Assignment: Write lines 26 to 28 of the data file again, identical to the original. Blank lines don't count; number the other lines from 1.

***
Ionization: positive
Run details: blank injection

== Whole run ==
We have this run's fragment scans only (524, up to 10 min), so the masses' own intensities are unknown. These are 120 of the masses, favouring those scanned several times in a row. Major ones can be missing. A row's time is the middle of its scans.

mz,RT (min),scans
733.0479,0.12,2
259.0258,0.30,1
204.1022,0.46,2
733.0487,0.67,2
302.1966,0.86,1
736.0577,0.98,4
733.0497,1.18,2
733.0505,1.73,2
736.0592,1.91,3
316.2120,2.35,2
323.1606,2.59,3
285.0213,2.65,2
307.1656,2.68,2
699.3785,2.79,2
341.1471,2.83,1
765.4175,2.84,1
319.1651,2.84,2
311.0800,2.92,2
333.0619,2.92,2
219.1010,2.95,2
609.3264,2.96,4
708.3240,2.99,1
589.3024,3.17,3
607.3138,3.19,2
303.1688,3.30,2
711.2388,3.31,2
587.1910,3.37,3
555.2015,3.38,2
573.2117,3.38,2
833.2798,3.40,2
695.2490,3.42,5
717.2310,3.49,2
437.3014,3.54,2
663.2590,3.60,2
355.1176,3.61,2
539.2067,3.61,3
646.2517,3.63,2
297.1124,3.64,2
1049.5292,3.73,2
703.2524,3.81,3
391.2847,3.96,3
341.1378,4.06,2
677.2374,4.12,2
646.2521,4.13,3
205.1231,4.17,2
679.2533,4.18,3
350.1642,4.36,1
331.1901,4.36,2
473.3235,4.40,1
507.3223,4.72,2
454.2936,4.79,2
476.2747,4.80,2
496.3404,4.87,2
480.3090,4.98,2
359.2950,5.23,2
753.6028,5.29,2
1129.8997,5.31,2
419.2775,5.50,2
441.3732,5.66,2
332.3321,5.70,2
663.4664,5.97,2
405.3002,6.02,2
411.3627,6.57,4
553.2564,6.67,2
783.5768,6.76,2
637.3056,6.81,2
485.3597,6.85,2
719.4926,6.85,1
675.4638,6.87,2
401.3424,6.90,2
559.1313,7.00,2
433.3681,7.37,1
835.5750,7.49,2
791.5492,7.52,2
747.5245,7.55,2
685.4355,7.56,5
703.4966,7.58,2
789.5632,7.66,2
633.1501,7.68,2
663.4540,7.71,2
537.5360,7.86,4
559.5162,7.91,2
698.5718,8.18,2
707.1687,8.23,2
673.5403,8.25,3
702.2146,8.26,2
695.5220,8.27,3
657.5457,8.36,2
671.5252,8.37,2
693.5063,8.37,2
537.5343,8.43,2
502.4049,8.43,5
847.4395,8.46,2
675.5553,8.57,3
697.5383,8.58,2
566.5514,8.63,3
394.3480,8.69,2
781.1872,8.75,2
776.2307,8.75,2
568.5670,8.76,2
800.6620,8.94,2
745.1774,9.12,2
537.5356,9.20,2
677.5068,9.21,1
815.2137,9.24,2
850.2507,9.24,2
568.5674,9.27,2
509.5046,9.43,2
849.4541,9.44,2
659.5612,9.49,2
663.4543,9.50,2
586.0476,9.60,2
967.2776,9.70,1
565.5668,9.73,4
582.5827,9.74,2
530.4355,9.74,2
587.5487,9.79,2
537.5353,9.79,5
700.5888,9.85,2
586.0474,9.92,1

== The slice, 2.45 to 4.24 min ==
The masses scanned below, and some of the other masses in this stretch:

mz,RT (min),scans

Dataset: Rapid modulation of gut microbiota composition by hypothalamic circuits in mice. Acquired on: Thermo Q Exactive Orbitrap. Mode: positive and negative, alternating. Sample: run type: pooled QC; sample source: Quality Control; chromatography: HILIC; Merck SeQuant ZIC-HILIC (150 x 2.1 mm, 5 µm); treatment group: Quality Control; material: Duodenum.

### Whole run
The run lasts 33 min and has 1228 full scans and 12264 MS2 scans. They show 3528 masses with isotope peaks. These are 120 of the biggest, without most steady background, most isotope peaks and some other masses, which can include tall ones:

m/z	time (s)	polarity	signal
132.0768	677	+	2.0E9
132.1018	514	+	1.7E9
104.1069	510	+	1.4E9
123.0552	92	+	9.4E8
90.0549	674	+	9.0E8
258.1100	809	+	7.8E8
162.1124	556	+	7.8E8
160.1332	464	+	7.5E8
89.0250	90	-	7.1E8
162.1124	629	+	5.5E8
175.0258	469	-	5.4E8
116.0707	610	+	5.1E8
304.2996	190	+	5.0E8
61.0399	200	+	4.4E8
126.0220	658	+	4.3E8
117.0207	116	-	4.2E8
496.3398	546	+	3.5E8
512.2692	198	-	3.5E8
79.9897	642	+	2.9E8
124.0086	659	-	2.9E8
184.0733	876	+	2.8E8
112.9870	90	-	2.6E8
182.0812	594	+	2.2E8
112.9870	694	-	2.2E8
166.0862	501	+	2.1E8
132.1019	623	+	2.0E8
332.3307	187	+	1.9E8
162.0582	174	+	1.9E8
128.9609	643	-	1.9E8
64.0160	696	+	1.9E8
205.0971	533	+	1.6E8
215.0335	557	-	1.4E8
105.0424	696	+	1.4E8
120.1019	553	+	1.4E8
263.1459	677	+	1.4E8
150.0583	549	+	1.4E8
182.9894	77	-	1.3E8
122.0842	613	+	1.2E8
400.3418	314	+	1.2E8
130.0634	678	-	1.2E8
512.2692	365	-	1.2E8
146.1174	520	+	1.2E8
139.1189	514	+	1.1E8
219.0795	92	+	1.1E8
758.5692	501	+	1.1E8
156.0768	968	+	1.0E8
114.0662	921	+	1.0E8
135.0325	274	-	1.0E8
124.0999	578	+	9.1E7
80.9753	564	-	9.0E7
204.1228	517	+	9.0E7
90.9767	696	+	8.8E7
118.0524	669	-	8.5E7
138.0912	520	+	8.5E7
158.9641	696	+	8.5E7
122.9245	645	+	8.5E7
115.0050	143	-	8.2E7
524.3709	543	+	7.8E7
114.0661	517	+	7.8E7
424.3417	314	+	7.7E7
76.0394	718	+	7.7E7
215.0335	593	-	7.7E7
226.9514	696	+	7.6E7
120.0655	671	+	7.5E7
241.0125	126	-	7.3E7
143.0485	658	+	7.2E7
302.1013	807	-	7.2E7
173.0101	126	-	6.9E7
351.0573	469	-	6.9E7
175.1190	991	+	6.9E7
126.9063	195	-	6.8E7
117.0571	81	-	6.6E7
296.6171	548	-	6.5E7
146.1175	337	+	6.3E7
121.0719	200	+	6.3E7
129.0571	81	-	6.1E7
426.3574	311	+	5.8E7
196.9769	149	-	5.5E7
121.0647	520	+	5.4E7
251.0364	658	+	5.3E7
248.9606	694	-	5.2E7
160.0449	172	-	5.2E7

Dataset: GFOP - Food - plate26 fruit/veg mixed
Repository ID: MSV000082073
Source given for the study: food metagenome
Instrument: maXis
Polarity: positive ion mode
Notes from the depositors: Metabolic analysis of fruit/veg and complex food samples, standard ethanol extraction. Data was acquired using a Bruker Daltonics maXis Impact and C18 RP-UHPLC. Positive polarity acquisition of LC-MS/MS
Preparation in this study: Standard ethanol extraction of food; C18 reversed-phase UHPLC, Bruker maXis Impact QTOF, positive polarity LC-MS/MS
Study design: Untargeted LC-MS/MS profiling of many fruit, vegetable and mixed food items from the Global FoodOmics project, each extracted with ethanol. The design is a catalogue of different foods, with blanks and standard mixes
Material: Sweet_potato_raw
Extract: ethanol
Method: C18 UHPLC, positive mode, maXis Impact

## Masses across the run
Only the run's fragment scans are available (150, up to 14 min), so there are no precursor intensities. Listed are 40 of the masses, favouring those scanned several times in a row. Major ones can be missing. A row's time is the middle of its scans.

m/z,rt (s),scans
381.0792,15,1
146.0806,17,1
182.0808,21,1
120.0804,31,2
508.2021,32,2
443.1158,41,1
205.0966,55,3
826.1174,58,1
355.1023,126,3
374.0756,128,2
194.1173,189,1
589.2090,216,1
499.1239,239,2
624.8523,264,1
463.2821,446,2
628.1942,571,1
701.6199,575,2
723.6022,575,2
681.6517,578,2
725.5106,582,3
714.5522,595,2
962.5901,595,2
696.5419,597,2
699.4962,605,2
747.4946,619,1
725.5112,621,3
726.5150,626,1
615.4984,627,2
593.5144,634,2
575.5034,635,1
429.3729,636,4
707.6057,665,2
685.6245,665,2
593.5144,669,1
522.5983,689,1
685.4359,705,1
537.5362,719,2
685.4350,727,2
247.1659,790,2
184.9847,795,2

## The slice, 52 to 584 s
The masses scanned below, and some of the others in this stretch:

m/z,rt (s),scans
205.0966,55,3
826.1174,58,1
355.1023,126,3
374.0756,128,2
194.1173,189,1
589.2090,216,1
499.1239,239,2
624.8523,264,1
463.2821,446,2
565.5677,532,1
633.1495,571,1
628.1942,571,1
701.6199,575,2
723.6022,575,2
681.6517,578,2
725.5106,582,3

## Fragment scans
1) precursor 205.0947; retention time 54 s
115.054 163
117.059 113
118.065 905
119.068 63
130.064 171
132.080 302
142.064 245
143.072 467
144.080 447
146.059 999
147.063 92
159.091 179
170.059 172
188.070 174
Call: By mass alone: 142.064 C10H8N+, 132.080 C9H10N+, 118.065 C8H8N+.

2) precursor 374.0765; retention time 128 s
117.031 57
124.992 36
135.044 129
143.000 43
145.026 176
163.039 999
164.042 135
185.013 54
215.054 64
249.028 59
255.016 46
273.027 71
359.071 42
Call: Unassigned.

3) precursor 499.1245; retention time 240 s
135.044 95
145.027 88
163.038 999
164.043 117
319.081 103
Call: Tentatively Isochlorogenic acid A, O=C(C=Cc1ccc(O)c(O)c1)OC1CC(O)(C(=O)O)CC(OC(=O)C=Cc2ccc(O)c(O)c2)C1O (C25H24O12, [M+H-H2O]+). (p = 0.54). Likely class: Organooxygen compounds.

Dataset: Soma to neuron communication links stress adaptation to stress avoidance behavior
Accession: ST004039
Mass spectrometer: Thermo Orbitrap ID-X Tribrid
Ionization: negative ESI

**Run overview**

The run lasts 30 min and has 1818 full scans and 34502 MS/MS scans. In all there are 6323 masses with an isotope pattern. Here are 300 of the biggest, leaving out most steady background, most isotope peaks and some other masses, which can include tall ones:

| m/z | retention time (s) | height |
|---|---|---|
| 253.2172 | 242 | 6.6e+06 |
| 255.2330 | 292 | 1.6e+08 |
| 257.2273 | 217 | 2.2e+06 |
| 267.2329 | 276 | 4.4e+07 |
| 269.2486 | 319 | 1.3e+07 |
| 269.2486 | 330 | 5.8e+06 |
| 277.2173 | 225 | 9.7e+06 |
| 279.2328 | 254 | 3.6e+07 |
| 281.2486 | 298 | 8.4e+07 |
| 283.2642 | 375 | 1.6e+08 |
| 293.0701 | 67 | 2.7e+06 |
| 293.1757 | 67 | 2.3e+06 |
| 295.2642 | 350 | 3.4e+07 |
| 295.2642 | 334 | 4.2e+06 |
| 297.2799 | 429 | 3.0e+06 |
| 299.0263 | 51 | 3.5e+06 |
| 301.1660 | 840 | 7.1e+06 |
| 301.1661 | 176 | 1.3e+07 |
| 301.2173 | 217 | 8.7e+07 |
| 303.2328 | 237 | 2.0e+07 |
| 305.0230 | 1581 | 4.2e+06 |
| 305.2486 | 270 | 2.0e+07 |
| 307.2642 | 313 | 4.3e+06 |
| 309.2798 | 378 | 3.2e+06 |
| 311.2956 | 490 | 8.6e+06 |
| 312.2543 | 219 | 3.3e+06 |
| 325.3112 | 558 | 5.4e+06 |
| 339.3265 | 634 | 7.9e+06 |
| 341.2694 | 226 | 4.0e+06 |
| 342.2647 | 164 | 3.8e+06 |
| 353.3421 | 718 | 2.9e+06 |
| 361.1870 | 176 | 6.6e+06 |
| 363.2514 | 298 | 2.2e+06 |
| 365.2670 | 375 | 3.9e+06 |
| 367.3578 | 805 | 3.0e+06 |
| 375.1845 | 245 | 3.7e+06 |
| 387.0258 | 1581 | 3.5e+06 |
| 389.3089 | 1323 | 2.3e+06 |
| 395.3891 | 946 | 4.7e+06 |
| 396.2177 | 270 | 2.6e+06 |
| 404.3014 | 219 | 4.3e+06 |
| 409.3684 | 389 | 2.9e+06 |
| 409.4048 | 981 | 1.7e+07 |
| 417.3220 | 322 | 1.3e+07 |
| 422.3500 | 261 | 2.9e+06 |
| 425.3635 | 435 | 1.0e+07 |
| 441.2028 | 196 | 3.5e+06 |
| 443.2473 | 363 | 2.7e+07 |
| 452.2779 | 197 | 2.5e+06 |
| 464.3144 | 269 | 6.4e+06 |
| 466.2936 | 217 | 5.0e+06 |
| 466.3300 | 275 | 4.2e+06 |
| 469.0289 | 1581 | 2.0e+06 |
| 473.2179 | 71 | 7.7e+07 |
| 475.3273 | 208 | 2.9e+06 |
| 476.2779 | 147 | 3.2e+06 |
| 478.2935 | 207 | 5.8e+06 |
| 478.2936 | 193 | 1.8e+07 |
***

609.3264,2.96,4
708.3240,2.99,1
589.3024,3.17,3